Well, it was bound to happen.
In his eighth season in Columbus, after yet another embarrassment on a national stage, St. James Patrick Tressel is starting to feel a little heat.
Things have been so good in town for so long -- despite the two MNC collapses (hey, we made it to the game, right) -- that the head football coach has been praised for his ability to walk on water, cure the blind and eliminate traffic on 270. Sure, there was a bit of a bad spell in 2004, including a drubbing in Iowa City, but that was only two years removed from a championship season. The team rebounded with great seasons in 2004, 2005 and 2006 and all was soon forgotten.
But this latest episode in which his team came out flat, once again made costly mistakes and once again were outclassed by an elite team has the fans and the punditry coming down hard on Tressel for the first time:
So apparently thatâ€™s it now for Ohio State. They fought hard. Letâ€™s just focus on the moral victory â€“ the lament of every blown-out, schedule-padding cupcake in college football. We were overmatched and outcoached, sure, but we fought hard.
Only this is Ohio State. The Buckeyes keep getting their asses kicked when they dare to venture out of Big Ten/MAC land and Tressel doesnâ€™t look or sound the least bit concerned.
The critics see an opening and they're jumping on it. There are even some that think he kept Beanie out of the USC matchup to game the BCS system, as absurd as that sounds (though it's not exactly reassuring when Terry Bowden has your back).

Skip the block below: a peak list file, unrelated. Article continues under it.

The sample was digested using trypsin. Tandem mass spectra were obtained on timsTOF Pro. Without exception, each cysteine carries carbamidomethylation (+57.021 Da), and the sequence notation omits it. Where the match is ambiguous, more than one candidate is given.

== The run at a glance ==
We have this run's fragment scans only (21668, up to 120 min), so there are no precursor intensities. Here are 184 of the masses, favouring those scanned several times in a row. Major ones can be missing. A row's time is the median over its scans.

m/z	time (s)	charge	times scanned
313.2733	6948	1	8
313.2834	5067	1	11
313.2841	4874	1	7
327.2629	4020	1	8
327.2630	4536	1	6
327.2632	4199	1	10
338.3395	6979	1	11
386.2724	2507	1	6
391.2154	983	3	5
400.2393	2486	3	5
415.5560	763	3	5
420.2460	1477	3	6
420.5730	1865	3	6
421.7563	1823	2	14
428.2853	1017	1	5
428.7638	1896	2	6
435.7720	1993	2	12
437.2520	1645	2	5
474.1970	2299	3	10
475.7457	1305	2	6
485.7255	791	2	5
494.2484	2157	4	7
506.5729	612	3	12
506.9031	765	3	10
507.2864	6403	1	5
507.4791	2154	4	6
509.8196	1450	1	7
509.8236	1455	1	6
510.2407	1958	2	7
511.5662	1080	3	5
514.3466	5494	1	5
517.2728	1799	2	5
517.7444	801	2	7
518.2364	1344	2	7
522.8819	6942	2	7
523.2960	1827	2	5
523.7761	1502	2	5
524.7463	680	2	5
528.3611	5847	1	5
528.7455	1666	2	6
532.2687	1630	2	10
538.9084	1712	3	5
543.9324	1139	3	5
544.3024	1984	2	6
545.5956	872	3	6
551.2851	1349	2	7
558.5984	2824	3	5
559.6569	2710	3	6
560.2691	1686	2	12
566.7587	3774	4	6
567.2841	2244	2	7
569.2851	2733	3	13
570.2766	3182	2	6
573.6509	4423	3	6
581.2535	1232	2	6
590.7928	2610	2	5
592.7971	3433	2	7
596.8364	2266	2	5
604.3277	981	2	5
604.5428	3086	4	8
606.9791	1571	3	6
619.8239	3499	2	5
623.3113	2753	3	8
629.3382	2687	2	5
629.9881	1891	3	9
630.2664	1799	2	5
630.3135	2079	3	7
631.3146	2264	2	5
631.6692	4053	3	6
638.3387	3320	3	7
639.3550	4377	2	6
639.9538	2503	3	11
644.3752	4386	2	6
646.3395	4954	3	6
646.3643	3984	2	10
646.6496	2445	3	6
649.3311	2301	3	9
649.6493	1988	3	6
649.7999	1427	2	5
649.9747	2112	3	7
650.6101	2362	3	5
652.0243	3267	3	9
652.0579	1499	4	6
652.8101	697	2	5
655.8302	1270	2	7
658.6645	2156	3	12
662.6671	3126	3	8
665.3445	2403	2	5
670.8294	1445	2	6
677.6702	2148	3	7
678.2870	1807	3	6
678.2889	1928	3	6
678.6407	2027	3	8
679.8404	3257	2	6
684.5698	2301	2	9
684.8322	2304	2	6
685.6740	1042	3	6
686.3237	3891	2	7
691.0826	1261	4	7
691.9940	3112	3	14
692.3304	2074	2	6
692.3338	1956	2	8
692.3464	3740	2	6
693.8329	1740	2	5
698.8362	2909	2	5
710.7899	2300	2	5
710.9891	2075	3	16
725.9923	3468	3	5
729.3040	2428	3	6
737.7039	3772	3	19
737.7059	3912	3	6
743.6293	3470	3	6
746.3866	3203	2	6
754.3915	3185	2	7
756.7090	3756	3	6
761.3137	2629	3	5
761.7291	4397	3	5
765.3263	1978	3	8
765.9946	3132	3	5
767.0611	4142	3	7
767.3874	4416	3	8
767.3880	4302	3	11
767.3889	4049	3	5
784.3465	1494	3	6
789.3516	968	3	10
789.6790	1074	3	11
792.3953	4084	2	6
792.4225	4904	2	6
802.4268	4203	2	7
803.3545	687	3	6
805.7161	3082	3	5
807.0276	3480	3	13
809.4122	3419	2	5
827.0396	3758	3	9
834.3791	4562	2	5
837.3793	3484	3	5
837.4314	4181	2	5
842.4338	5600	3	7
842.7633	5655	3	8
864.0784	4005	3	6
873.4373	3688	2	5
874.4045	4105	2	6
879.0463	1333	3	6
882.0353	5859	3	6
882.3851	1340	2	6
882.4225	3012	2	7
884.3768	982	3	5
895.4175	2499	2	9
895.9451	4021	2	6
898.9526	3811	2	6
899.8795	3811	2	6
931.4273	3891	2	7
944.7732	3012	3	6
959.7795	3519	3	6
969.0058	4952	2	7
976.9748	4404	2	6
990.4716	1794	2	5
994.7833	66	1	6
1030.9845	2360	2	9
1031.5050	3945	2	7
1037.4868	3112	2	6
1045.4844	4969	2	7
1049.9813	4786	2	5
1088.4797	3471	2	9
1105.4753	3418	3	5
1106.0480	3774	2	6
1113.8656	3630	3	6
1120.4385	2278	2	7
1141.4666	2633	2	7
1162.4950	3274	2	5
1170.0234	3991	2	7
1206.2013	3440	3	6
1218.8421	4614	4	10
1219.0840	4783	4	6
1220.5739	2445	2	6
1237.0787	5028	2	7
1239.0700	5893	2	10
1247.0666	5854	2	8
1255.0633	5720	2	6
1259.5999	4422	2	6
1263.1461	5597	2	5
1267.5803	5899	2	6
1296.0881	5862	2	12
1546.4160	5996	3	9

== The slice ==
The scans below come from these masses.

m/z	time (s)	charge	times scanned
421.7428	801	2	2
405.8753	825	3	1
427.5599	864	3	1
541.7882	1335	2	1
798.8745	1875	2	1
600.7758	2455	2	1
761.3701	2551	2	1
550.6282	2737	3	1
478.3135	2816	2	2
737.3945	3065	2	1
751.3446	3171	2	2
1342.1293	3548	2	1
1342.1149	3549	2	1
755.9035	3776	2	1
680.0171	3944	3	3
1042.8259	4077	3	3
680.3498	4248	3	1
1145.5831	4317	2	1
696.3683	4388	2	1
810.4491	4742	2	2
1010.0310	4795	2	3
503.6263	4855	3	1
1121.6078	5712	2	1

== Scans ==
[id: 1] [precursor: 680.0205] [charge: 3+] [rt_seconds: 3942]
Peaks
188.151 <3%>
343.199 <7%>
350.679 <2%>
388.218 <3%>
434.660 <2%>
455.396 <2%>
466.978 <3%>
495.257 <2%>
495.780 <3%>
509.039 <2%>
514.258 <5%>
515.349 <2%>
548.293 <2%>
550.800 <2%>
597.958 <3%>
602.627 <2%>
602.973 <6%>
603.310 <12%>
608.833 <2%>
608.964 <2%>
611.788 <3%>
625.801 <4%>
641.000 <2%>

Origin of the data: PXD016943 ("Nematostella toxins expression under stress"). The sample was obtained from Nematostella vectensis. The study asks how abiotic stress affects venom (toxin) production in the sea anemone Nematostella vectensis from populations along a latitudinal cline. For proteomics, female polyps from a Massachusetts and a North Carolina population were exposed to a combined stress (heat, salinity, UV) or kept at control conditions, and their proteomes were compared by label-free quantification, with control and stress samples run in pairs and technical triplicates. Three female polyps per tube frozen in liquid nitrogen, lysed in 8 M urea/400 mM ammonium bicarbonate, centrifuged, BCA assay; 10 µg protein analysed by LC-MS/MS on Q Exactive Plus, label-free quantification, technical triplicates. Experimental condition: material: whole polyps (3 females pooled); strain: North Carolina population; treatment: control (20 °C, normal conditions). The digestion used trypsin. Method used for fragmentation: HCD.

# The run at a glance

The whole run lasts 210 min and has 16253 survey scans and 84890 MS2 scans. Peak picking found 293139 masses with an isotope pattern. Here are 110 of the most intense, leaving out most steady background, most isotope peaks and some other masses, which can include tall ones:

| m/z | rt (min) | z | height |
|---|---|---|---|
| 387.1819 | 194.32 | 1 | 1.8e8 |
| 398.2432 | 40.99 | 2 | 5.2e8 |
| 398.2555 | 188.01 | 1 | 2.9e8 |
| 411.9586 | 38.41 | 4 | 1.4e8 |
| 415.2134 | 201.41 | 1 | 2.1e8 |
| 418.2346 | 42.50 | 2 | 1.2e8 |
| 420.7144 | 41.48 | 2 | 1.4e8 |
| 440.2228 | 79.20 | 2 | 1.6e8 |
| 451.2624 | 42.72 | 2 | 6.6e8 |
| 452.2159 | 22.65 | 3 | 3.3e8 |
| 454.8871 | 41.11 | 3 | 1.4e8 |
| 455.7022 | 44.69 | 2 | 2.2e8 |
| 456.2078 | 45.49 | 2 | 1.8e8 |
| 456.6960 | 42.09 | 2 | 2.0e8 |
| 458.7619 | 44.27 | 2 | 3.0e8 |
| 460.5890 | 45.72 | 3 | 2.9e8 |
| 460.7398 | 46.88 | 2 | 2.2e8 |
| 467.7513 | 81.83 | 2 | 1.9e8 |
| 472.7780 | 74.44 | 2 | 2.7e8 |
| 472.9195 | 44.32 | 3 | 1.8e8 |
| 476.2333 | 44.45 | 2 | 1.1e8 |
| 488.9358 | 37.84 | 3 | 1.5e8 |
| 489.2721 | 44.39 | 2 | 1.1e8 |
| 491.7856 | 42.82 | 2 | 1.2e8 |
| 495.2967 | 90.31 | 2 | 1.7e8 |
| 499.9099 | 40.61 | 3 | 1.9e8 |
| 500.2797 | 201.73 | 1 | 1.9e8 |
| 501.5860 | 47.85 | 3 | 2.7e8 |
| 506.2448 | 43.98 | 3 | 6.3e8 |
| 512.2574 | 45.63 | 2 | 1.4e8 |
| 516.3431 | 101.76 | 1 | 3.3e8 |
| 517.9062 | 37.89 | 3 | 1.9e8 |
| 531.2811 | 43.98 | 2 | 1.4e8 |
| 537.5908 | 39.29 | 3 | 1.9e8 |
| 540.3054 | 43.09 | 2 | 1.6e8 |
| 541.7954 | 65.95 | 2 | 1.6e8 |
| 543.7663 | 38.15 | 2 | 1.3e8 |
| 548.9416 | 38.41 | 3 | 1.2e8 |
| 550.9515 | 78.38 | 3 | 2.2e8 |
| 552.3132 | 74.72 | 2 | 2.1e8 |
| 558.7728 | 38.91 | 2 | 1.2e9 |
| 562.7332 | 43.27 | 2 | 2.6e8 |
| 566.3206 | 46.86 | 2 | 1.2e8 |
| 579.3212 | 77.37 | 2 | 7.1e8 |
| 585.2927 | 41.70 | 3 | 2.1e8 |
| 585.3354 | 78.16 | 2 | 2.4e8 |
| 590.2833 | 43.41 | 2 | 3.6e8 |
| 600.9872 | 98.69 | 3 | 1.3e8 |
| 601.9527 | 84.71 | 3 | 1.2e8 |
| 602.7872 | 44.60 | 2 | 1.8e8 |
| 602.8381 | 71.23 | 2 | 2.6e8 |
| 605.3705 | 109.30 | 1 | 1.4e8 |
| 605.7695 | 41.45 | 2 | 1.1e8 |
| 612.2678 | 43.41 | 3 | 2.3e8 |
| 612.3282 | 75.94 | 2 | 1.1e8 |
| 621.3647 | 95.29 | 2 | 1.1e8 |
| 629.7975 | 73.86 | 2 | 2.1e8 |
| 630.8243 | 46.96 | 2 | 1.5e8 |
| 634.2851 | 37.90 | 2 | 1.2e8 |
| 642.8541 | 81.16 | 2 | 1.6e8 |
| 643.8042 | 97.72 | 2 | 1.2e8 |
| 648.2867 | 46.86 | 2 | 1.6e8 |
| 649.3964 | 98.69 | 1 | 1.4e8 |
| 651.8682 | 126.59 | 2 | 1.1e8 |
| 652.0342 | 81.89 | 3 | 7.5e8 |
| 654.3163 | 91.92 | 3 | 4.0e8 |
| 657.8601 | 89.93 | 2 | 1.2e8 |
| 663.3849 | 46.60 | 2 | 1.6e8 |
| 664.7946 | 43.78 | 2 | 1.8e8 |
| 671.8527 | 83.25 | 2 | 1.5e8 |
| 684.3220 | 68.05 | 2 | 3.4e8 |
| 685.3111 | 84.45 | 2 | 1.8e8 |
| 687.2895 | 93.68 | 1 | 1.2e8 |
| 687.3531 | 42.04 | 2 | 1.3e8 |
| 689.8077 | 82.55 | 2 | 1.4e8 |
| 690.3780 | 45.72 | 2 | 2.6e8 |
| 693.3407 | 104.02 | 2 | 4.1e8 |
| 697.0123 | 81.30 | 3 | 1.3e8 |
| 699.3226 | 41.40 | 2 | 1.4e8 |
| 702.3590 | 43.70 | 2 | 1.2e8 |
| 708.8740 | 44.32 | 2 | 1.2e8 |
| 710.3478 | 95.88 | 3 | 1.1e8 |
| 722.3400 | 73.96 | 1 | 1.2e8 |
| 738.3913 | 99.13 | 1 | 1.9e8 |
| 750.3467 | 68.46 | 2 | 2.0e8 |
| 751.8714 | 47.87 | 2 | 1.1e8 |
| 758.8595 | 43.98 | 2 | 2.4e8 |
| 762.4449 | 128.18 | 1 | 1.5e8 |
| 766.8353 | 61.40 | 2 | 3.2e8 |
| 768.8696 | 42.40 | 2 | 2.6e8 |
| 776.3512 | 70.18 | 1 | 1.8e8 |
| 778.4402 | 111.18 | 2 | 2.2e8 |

Even the local press, in all of it's Pravda-esque glory, is starting to rumble. It's clear that changes are needed in some fashion or another, whether it's more diversification of the playbook, inserting fresh blood (most notably handing the ball to Pryor and letting some of the young receivers and linemen take over) or outright staff changes. Hey, if fans can eventually turn on Joe Paterno and Bobby Bowden, they can certainly turn on Tressel and the next five or six games will determine just how much heat he heads into the offseason with.
Though you'd have to be a fool of the finest magnitude to advocate a change at the top, what exactly do you want to see? Are fans being too zealous in asking for new coordinators or position changes? Is his noted loyalty to seniors actually a handicap? Is beating Michigan year-in and year-out enough in this era of heightened expectations?